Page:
[Source: IOC)] IOC Honorary Members Beatrice Allen, Sir Craig Reedie and Ung Chang, as well as Andrzej Kraśnicki, the former President of the National Olympic Committee of Poland, were today awarded Olympic Orders in a ceremony held during the 141st IOC Session in Mumbai, India. All awardees were introduced by HSH Princess Nora of Liechtenstein, Delegate Member for Protocol.
Beatrice Allen, from Gambia, was an IOC Member from 2006 to 2020. An expert in international development and gender issues, Mrs Allen enjoyed a long and storied career in her native Gambia as well as internationally within the United Nations Development Programme (UNDP). Mrs Allen also occupied numerous positions within sporting institutions in Gambia as well as being a member of several IOC Commissions.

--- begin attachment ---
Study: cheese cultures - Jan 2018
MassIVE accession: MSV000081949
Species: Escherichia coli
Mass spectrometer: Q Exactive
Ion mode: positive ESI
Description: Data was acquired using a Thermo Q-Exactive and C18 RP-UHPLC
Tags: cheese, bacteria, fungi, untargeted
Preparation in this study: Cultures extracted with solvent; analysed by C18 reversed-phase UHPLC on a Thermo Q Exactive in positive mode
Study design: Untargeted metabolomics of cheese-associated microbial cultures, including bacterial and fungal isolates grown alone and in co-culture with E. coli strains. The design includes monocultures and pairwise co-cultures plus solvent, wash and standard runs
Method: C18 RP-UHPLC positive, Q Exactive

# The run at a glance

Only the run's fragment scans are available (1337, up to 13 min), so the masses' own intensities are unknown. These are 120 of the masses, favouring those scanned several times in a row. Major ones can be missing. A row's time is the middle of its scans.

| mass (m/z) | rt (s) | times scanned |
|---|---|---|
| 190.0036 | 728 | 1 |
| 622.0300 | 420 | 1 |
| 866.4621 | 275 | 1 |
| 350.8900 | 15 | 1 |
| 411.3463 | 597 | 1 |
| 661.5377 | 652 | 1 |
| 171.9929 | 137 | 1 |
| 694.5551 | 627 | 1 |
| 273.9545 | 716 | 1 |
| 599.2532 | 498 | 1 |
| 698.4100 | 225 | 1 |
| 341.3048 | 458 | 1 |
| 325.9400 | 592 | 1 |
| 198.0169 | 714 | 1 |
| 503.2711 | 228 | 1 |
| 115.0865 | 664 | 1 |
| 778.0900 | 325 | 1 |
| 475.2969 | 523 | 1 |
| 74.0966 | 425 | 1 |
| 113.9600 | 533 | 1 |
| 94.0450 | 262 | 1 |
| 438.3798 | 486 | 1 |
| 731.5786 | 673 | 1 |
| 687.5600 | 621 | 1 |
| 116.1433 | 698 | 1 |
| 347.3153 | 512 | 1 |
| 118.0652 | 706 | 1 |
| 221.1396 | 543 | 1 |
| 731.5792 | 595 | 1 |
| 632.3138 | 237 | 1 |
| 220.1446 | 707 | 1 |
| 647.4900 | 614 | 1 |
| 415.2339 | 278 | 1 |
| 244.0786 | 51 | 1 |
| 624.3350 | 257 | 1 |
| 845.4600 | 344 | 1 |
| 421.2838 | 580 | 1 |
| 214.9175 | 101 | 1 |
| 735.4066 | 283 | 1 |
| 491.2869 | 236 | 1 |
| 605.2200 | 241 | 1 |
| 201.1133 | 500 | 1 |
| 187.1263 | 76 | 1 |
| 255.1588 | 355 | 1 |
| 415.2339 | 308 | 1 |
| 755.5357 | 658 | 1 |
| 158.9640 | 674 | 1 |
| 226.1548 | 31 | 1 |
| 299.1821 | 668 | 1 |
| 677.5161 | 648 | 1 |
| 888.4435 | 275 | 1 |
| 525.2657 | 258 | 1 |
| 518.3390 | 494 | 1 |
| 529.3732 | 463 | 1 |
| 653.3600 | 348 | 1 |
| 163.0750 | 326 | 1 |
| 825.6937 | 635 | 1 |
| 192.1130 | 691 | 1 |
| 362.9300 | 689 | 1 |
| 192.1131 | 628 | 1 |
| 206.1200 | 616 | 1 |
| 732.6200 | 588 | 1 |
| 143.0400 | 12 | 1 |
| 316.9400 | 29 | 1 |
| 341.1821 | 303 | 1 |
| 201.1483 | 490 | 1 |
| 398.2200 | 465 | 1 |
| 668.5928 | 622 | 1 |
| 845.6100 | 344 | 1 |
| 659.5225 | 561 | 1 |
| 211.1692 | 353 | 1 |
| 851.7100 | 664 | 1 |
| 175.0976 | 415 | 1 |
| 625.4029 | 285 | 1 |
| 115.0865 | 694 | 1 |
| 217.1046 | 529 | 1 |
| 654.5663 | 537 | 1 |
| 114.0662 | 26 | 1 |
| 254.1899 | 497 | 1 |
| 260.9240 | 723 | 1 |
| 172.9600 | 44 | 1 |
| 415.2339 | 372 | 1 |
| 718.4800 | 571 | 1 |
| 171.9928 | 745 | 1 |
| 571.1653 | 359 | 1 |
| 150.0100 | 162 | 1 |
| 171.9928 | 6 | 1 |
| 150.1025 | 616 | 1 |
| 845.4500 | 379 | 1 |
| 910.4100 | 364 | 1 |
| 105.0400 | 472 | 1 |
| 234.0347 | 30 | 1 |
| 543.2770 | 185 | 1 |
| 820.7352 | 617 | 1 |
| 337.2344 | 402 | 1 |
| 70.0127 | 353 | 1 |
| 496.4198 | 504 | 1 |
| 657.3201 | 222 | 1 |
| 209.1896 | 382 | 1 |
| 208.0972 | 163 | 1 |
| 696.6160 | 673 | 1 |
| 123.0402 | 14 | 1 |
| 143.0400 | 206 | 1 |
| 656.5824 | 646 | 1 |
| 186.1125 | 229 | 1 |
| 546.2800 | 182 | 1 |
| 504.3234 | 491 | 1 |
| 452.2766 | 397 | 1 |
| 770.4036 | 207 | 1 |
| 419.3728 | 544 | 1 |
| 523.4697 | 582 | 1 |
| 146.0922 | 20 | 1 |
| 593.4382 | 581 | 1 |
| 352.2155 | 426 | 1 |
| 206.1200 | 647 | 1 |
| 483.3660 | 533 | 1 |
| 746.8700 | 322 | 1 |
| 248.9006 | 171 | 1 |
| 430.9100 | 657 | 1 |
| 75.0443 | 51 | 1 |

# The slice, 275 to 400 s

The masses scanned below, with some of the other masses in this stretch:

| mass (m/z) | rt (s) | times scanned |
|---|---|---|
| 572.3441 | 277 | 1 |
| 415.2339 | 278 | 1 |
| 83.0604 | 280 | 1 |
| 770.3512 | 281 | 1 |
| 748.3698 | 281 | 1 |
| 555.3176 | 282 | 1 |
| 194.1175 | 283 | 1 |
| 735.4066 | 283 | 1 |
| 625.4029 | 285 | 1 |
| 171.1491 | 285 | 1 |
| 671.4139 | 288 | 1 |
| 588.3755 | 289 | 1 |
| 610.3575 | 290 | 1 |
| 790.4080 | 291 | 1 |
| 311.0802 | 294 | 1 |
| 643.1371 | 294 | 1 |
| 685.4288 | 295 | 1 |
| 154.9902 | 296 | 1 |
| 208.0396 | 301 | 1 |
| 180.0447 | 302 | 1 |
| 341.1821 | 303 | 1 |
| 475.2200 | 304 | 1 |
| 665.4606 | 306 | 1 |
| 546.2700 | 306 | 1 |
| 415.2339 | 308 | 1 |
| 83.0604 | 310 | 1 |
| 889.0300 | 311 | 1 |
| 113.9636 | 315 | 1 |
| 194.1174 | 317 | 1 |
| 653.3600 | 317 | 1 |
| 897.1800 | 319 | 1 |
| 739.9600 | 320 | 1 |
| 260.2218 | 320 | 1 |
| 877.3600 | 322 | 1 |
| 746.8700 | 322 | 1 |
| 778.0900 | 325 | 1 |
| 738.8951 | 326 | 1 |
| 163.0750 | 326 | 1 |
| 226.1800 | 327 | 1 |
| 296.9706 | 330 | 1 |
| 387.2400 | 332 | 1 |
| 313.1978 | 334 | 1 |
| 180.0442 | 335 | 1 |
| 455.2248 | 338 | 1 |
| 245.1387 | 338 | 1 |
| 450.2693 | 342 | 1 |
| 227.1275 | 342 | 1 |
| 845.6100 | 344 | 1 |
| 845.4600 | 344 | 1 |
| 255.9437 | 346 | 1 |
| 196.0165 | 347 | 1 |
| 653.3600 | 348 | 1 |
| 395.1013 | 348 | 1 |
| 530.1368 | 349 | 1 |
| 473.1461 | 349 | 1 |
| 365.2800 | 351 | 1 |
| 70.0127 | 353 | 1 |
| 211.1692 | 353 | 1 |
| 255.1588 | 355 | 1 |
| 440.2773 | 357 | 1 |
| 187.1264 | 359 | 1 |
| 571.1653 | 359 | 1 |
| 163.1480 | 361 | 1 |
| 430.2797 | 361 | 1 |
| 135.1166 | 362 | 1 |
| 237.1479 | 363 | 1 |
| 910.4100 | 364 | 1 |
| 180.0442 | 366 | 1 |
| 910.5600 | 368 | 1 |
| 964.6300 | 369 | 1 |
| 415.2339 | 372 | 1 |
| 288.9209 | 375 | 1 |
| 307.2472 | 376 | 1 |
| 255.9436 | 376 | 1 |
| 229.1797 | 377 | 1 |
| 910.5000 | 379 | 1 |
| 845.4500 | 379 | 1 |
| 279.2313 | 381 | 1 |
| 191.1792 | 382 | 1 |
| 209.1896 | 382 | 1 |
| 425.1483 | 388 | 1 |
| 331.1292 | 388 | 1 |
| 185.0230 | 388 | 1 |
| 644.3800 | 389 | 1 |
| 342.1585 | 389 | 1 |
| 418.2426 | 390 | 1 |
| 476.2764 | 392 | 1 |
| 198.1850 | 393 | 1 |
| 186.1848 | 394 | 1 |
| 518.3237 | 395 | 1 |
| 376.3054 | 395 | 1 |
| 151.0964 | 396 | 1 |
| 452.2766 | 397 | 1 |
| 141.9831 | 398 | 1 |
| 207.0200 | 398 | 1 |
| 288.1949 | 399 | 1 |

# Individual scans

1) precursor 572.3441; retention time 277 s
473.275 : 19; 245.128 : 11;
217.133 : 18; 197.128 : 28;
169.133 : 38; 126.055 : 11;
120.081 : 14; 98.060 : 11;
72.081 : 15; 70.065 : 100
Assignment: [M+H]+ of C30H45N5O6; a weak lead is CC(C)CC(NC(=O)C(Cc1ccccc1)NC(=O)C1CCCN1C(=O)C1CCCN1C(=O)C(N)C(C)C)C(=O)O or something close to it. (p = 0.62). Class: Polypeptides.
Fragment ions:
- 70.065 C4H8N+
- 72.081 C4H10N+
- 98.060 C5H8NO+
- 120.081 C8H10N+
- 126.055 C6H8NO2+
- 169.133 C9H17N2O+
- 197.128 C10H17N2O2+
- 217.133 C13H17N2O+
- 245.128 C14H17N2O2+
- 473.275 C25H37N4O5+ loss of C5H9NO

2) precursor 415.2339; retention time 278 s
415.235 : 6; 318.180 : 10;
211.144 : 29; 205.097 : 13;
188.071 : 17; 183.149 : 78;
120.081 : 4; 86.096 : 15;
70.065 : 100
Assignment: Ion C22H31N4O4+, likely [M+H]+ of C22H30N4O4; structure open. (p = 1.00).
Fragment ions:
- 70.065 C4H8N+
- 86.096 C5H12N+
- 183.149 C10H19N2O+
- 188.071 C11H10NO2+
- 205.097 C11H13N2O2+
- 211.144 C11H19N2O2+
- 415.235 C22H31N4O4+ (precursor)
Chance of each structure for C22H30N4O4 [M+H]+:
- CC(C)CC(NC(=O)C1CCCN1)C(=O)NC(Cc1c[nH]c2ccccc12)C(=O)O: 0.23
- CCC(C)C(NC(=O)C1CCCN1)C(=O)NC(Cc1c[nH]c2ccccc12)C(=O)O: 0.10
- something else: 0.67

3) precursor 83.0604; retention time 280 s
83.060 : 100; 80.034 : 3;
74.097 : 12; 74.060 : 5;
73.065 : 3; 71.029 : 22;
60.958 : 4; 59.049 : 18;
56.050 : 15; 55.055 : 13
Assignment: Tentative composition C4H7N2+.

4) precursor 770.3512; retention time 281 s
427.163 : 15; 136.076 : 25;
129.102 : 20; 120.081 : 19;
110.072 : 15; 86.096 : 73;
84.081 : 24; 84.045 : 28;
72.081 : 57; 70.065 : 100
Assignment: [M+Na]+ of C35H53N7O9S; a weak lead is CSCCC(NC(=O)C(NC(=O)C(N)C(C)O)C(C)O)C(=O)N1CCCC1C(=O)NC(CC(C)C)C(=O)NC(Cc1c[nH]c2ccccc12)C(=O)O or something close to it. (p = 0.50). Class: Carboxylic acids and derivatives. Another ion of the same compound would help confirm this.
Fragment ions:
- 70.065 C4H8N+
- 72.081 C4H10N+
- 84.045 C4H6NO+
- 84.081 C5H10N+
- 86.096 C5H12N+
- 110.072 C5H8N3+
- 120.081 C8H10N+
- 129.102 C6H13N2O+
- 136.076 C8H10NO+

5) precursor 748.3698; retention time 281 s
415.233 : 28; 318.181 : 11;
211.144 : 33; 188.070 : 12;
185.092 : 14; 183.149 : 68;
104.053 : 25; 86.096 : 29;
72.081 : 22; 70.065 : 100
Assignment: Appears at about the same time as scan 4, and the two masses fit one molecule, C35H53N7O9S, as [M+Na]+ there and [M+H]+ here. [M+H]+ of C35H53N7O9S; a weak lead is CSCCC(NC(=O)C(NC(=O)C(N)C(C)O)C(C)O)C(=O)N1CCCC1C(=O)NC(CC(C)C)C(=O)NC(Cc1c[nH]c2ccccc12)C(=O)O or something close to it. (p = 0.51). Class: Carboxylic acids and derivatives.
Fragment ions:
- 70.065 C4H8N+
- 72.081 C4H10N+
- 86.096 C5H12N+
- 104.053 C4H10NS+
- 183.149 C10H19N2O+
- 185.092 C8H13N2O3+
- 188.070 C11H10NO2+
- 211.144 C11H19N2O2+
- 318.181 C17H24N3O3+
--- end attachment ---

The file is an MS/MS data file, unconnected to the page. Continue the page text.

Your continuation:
Presenting her with the Olympic Order, IOC President Thomas Bach said: “You have dedicated your life to making the world a better place through sport and to improving the lives of our fellow human beings.” Emphasising Mrs Allen’s role as a tireless advocate for gender equality, President Bach continued: “Promoting women in and through sport has been a central theme throughout your career. Whether as the Head of the Gambia Softball Association, as Chair of the ANOCA Women and Sports Commission, whether as Vice President of the World Baseball Softball Confederation or as President of the Gambian NOC – you have made it your mission to advance the role of women on and off the field of play. For over a decade, the IOC has been able to count on your great experience, especially the many IOC Commissions where you actively contributed with all your expertise, knowledge and insight. With your vision, your energy and exceptional personality, you have made your mark in the Olympic Movement and for this we will always be grateful.”